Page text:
How To Use Poultry Scissors

You can use poultry scissors to make a huge variety of cuts on a chicken or turkey. In general, you can use your shears to make the same sort of cuts you would with a knife. Try to cut joints, not bones. You can, however, cut right through smaller bones, especially ribs.

For those of you who want step by step instructions, here’s how to quickly prepare a whole chicken with a pair of kitchen shears:

1. Remove the backbone

Hold your chicken firmly. With the backbone up (sternum side down), use your bone scissors to cut all the way down the chicken on both sides of the backbone. When you’re done, you should be able to simply lift the backbone right out.

2. Butterfly The Chicken

With the backbone gone, you can flatten the chicken out quite a bit. If you’re spatchcocking a chicken, you’re nearly done — simply remove the sternum and you’re good to go. Otherwise, proceed to the next step.

3. Cut The Sternum In Half

Next, cut your chicken in half by going straight through the sternum. You’re almost done!

4. Separate Dark From White Meat

Each half of chicken will have a natural seam where the two types of meat intersect. Simply follow this seam with your knife and cut across. An additional natural seam in each section separates breast from wing and thigh from the leg. Again, simply find the natural joint and cut across with your knife. When separating the thigh and the leg, look for the curve in the joint. Don’t worry if you mess up the first time — the meat will still be perfectly good to eat!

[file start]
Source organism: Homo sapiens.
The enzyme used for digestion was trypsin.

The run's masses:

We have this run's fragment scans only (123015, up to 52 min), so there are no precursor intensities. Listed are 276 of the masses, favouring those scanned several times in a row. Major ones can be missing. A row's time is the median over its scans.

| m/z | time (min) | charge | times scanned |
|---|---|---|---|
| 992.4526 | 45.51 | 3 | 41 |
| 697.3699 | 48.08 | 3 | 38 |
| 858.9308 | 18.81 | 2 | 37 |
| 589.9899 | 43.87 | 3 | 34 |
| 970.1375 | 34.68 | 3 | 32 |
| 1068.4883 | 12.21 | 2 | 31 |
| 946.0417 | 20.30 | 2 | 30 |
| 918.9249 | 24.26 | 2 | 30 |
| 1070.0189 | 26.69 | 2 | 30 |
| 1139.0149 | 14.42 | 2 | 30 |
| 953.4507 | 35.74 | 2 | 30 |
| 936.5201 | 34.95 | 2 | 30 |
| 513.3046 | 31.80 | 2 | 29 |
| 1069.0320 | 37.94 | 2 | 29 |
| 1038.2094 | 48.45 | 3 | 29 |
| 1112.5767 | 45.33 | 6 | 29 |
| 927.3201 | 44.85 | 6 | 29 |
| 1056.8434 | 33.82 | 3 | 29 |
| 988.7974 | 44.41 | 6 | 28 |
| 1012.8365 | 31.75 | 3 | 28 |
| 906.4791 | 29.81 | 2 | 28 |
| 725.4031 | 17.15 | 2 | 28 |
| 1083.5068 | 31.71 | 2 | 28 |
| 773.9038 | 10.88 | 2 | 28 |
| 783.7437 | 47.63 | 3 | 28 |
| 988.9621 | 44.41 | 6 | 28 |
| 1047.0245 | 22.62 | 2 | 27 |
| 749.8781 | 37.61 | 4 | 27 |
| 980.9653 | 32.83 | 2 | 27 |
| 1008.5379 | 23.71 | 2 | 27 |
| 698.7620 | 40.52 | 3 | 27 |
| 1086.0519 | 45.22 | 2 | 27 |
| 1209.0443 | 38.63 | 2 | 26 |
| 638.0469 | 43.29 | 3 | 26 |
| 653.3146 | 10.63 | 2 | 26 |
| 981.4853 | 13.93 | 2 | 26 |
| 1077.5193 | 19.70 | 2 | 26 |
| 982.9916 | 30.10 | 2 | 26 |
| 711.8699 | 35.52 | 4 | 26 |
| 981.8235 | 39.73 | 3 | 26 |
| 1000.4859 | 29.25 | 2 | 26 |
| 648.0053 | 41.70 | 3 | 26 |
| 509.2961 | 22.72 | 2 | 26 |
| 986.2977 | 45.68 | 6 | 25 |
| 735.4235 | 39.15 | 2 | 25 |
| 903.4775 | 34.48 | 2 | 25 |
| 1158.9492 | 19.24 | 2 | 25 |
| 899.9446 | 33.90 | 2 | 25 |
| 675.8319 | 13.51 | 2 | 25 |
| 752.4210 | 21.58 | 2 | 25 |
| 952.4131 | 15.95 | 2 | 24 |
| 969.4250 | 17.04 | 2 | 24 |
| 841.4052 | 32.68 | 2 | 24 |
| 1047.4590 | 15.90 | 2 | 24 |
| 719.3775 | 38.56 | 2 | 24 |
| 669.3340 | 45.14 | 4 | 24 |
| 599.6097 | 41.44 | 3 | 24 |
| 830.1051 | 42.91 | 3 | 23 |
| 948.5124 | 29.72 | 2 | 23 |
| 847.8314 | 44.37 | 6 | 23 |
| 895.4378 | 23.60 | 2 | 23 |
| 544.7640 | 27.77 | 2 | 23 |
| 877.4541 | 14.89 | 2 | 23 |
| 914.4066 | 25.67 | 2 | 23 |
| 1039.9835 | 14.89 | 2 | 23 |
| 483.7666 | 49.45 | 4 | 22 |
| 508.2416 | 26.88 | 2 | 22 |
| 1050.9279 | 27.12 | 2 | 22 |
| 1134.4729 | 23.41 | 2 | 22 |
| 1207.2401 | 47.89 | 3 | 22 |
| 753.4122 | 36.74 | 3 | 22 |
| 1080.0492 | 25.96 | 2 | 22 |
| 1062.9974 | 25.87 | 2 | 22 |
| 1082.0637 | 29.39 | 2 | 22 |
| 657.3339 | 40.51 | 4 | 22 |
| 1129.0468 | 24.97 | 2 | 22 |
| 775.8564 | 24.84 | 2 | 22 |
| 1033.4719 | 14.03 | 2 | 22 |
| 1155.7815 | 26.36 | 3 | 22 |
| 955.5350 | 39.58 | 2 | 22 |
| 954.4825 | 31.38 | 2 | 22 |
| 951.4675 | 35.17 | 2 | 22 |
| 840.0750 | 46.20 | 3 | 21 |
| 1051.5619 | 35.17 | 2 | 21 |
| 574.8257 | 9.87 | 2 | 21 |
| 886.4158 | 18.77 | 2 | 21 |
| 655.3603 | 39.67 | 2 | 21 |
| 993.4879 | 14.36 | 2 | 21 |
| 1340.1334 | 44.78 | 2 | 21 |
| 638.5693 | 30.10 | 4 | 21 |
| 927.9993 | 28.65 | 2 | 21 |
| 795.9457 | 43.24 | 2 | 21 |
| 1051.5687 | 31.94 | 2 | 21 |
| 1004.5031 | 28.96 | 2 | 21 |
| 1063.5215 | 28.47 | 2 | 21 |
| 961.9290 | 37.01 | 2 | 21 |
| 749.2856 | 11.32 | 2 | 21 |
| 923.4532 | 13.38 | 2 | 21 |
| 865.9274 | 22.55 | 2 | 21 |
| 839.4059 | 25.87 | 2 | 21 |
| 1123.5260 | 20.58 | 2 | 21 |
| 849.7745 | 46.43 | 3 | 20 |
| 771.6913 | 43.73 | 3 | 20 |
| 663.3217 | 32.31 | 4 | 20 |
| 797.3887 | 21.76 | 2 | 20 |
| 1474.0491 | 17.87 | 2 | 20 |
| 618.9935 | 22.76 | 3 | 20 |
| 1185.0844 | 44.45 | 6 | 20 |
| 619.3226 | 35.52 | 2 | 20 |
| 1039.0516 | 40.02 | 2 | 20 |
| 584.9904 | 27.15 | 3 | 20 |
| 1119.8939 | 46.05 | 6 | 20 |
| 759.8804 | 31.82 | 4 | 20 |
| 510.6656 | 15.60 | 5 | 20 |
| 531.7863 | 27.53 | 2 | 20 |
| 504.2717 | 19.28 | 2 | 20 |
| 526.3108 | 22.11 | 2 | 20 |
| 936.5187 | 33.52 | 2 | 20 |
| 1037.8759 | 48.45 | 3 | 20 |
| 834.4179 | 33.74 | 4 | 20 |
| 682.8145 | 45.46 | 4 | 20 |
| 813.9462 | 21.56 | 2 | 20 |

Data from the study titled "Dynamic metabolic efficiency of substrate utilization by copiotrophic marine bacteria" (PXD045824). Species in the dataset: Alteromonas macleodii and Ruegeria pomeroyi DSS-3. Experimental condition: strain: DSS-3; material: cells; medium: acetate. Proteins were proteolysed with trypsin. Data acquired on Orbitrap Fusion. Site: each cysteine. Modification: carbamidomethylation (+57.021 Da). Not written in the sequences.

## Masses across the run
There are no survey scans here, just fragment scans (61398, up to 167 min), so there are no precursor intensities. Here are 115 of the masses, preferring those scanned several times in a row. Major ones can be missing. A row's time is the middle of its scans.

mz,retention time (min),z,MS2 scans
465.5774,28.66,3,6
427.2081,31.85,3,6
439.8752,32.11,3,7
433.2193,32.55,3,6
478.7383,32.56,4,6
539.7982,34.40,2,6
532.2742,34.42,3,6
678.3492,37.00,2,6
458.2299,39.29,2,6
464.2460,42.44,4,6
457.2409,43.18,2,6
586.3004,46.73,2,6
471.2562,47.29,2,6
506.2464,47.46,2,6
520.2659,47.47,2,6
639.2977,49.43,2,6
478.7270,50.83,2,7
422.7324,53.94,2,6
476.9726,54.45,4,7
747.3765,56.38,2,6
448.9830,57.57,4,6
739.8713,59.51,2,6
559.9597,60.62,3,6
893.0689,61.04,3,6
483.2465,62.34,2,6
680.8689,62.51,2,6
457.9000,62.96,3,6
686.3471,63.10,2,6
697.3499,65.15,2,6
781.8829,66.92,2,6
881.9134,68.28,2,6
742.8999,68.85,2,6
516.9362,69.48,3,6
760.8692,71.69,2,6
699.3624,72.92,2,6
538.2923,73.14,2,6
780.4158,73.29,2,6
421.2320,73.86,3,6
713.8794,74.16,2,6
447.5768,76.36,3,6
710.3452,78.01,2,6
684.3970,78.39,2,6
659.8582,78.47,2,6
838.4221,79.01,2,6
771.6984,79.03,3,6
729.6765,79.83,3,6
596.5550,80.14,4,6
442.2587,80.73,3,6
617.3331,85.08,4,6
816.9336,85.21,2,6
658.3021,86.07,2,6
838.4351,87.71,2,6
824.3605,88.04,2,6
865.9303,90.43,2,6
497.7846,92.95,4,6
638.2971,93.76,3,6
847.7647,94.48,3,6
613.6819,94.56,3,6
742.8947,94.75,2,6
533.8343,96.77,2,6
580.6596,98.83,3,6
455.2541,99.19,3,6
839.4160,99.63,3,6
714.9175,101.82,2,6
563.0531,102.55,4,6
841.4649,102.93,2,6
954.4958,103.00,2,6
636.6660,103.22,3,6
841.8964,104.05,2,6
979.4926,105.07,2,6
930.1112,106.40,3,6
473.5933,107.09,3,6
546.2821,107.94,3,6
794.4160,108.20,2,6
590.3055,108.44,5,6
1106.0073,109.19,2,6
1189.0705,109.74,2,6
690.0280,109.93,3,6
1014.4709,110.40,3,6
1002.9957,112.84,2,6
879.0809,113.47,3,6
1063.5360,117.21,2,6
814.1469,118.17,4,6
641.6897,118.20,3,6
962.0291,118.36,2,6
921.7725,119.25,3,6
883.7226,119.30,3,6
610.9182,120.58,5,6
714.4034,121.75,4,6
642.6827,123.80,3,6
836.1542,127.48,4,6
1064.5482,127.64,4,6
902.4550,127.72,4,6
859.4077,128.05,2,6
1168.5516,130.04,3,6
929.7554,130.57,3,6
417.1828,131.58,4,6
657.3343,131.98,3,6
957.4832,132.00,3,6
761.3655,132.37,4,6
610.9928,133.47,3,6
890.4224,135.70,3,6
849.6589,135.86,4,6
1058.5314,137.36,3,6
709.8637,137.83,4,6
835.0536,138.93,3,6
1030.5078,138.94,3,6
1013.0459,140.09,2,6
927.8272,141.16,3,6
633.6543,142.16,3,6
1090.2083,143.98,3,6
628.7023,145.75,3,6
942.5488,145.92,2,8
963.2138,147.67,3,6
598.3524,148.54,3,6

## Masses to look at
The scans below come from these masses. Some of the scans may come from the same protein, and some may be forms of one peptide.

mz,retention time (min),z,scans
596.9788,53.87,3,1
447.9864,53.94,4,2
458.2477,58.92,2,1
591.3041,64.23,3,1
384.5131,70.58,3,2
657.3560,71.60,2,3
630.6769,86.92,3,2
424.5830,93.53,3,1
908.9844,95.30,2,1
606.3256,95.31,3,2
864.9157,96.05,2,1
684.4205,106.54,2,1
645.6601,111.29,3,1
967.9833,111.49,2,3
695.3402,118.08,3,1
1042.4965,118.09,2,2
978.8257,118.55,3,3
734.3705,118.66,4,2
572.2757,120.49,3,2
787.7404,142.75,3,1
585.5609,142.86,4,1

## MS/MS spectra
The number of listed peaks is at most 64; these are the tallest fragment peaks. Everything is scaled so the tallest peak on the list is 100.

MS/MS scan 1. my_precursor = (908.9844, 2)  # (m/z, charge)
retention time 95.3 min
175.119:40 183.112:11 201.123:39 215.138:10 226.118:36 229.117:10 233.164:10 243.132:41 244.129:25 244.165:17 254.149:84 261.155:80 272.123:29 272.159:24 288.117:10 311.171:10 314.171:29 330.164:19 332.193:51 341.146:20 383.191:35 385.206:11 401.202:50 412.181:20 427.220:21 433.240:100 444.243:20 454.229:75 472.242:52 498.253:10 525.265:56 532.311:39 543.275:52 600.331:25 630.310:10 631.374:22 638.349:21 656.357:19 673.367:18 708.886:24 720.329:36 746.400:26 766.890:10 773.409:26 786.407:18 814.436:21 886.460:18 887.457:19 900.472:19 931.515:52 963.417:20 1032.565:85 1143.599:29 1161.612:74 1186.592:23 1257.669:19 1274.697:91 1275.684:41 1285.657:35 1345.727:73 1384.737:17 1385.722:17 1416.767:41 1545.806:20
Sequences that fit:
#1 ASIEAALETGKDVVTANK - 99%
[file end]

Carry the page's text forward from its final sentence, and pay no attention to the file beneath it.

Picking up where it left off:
The Best Poultry Shears For Your Kitchen

Our kitchen scissors review found that OXO’s poultry shears were a clear winner when it comes to balancing price and performance. On an unlimited budget, Wusthof’s shears pulled ahead by a bit, while Kershaw’s multi-purpose kitchen scissors might beat both for general household use. No matter which of these three options you choose, you’ll be able to trim poultry in no time and save lots of money by buying bone-in meat instead of boneless.


Peter's path through the culinary world has taken a number of unexpected turns. After starting out as a waiter at the age of 16, he was inspired to go to culinary school and learn the tricks of the trade. As he delved deeper, however, his career took a sudden turn when a family friend needed someone to help manage his business. Peter now scratches his culinary itch on the internet by blogging, sharing recipes, and socializing with food enthusiasts worldwide.